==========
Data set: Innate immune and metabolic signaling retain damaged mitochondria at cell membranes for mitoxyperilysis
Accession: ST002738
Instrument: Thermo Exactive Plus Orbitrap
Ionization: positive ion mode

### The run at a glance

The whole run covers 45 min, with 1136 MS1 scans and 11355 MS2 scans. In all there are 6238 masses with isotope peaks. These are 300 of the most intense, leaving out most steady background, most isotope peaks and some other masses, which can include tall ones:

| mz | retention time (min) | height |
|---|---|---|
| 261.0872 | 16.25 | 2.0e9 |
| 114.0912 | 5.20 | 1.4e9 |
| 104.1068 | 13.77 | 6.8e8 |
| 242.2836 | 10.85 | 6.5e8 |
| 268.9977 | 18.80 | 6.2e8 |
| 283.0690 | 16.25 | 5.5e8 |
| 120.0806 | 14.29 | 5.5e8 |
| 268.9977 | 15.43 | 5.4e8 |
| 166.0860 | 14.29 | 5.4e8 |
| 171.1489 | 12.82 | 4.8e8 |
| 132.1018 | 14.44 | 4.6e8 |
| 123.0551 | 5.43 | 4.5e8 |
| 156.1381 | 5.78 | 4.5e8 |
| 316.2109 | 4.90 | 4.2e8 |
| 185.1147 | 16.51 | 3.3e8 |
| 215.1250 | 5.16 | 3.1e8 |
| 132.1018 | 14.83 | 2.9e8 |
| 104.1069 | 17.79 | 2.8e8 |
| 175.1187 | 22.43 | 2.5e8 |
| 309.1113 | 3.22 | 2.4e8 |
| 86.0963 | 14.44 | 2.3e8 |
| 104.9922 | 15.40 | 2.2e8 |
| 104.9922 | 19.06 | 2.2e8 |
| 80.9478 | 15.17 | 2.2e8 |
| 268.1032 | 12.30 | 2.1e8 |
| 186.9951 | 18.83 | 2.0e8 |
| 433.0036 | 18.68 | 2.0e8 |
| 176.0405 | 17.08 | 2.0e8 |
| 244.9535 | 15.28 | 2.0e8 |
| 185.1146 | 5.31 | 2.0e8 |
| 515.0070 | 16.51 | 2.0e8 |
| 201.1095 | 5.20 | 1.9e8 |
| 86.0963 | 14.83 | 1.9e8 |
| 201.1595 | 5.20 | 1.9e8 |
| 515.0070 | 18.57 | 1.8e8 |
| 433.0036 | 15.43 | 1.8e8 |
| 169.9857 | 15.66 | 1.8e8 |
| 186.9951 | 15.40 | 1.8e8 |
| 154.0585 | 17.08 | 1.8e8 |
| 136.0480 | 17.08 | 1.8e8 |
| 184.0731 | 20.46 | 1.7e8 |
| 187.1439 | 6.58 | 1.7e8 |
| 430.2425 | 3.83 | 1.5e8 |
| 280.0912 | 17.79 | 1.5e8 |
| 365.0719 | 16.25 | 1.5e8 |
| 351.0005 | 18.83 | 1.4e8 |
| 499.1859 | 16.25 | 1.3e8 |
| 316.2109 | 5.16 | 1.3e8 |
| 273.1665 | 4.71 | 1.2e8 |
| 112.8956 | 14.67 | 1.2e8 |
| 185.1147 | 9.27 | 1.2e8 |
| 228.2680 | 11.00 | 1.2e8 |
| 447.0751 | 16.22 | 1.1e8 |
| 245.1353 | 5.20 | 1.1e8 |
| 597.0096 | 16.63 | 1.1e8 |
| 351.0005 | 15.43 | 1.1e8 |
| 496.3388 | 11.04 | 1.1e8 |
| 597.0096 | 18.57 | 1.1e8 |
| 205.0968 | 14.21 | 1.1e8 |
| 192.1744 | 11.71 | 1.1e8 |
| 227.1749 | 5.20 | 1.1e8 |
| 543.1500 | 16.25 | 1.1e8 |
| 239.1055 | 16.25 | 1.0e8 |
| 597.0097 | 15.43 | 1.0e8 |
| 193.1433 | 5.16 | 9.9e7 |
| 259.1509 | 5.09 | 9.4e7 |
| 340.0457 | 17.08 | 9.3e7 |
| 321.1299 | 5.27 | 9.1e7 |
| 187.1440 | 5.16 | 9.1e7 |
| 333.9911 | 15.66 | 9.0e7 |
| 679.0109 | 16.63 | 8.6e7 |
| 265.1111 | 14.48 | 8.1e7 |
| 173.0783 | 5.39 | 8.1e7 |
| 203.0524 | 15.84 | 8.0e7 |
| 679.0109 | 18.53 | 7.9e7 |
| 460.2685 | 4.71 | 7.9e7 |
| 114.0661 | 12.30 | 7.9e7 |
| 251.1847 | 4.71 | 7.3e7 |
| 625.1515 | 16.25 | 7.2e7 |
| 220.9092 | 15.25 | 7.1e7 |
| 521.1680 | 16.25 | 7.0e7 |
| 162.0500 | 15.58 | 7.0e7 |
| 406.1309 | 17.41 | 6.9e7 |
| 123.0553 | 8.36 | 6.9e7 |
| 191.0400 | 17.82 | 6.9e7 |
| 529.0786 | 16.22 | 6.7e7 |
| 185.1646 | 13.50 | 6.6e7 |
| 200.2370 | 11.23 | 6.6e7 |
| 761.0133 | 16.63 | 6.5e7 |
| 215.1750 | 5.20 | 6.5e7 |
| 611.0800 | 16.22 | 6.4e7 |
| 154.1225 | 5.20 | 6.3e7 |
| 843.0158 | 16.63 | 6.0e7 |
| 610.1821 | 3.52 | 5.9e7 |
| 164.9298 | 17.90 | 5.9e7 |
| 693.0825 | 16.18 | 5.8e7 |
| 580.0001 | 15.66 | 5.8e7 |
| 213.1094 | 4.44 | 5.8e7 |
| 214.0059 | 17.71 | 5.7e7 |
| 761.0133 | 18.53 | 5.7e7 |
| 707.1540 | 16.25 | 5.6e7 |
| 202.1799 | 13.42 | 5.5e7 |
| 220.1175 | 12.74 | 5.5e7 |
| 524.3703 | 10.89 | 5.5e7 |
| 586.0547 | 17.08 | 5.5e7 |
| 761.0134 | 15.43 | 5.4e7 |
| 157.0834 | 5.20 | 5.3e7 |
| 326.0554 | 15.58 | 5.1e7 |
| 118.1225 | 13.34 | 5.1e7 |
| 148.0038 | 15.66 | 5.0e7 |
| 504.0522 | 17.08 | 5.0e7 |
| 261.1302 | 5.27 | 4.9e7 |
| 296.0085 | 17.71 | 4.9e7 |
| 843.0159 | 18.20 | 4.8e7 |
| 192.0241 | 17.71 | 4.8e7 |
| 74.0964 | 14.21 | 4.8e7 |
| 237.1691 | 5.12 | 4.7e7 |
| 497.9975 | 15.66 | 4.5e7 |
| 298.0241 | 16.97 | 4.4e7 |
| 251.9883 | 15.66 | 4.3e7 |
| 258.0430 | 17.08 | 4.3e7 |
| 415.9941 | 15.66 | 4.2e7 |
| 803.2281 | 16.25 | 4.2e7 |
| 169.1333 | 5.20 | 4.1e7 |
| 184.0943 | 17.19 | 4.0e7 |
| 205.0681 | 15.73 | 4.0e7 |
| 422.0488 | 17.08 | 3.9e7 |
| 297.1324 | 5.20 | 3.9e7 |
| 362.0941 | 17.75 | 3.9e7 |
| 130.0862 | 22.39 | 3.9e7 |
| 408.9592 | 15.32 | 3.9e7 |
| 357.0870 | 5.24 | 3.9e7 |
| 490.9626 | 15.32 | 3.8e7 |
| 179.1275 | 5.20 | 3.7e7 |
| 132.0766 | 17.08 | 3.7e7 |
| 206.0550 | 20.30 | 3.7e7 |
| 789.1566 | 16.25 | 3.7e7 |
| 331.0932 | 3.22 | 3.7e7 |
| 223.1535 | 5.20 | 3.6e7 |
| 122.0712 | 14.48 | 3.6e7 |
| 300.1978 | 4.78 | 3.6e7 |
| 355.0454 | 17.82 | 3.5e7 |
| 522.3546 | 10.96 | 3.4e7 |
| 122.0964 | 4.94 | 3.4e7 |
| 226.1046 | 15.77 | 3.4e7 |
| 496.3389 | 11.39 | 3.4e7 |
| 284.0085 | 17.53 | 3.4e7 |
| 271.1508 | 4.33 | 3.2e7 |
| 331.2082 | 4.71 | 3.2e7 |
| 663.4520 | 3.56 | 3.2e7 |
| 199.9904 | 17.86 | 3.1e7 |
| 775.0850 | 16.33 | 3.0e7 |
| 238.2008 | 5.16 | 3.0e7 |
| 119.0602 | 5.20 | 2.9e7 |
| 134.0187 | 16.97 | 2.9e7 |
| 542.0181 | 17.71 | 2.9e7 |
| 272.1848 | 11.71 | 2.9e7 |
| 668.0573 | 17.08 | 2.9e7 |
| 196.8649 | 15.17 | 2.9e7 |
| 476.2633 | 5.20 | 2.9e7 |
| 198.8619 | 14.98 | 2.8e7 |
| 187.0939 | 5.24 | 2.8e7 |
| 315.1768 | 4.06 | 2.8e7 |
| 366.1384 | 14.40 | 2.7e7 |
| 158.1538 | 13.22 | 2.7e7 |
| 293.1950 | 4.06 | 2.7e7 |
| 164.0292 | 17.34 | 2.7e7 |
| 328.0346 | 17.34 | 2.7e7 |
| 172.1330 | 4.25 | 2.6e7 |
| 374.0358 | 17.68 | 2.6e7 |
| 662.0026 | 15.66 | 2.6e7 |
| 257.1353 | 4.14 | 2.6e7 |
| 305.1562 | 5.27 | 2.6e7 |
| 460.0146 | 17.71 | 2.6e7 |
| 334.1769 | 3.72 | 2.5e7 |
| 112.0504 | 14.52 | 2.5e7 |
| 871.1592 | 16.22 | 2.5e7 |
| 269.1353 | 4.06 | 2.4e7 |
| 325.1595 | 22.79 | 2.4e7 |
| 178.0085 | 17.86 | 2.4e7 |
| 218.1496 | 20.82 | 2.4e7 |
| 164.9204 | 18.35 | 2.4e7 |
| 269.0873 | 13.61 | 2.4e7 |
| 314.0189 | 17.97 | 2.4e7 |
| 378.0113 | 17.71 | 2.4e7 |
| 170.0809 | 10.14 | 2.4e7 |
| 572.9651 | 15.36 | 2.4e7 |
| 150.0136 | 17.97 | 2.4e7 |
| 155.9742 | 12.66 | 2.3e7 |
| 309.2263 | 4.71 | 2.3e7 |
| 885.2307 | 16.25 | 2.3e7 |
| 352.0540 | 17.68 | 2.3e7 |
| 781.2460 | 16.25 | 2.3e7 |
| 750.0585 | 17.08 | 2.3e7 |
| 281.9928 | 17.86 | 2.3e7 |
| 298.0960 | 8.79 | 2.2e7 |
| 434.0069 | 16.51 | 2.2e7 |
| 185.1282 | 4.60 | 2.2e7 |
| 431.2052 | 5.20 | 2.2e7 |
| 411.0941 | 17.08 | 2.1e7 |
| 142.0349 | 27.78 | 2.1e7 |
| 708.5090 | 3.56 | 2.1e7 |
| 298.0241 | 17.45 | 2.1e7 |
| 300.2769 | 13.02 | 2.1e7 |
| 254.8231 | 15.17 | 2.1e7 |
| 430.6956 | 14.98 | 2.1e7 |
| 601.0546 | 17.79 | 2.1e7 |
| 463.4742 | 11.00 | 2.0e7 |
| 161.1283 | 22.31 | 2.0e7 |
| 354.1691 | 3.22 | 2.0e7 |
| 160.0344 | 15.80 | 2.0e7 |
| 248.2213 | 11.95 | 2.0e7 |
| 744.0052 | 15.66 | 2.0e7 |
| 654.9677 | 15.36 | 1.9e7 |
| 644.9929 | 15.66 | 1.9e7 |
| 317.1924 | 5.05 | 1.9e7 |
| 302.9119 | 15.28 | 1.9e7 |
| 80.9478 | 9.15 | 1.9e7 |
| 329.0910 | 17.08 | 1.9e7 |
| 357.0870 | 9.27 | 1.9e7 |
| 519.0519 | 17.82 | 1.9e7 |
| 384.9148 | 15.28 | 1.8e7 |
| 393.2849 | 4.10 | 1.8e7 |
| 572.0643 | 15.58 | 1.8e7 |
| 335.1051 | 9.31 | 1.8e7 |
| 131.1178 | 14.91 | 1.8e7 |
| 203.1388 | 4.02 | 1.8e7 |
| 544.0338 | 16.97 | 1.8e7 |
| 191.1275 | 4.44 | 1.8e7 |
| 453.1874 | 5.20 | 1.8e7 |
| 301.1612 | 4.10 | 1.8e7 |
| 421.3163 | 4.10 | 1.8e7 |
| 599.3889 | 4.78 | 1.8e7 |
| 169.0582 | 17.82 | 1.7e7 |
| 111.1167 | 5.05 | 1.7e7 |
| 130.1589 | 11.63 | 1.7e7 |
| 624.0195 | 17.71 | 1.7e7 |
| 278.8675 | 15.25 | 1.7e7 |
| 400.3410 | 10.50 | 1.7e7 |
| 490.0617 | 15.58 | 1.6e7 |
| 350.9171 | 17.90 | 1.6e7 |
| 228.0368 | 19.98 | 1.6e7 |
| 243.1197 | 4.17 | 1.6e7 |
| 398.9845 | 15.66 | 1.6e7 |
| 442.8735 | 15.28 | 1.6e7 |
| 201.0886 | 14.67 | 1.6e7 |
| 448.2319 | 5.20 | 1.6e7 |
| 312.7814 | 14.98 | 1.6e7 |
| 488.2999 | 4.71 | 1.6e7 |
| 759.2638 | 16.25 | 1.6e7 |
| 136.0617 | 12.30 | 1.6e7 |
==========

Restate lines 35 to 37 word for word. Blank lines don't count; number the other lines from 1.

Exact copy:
| 433.0036 | 18.68 | 2.0e8 |
| 176.0405 | 17.08 | 2.0e8 |
| 244.9535 | 15.28 | 2.0e8 |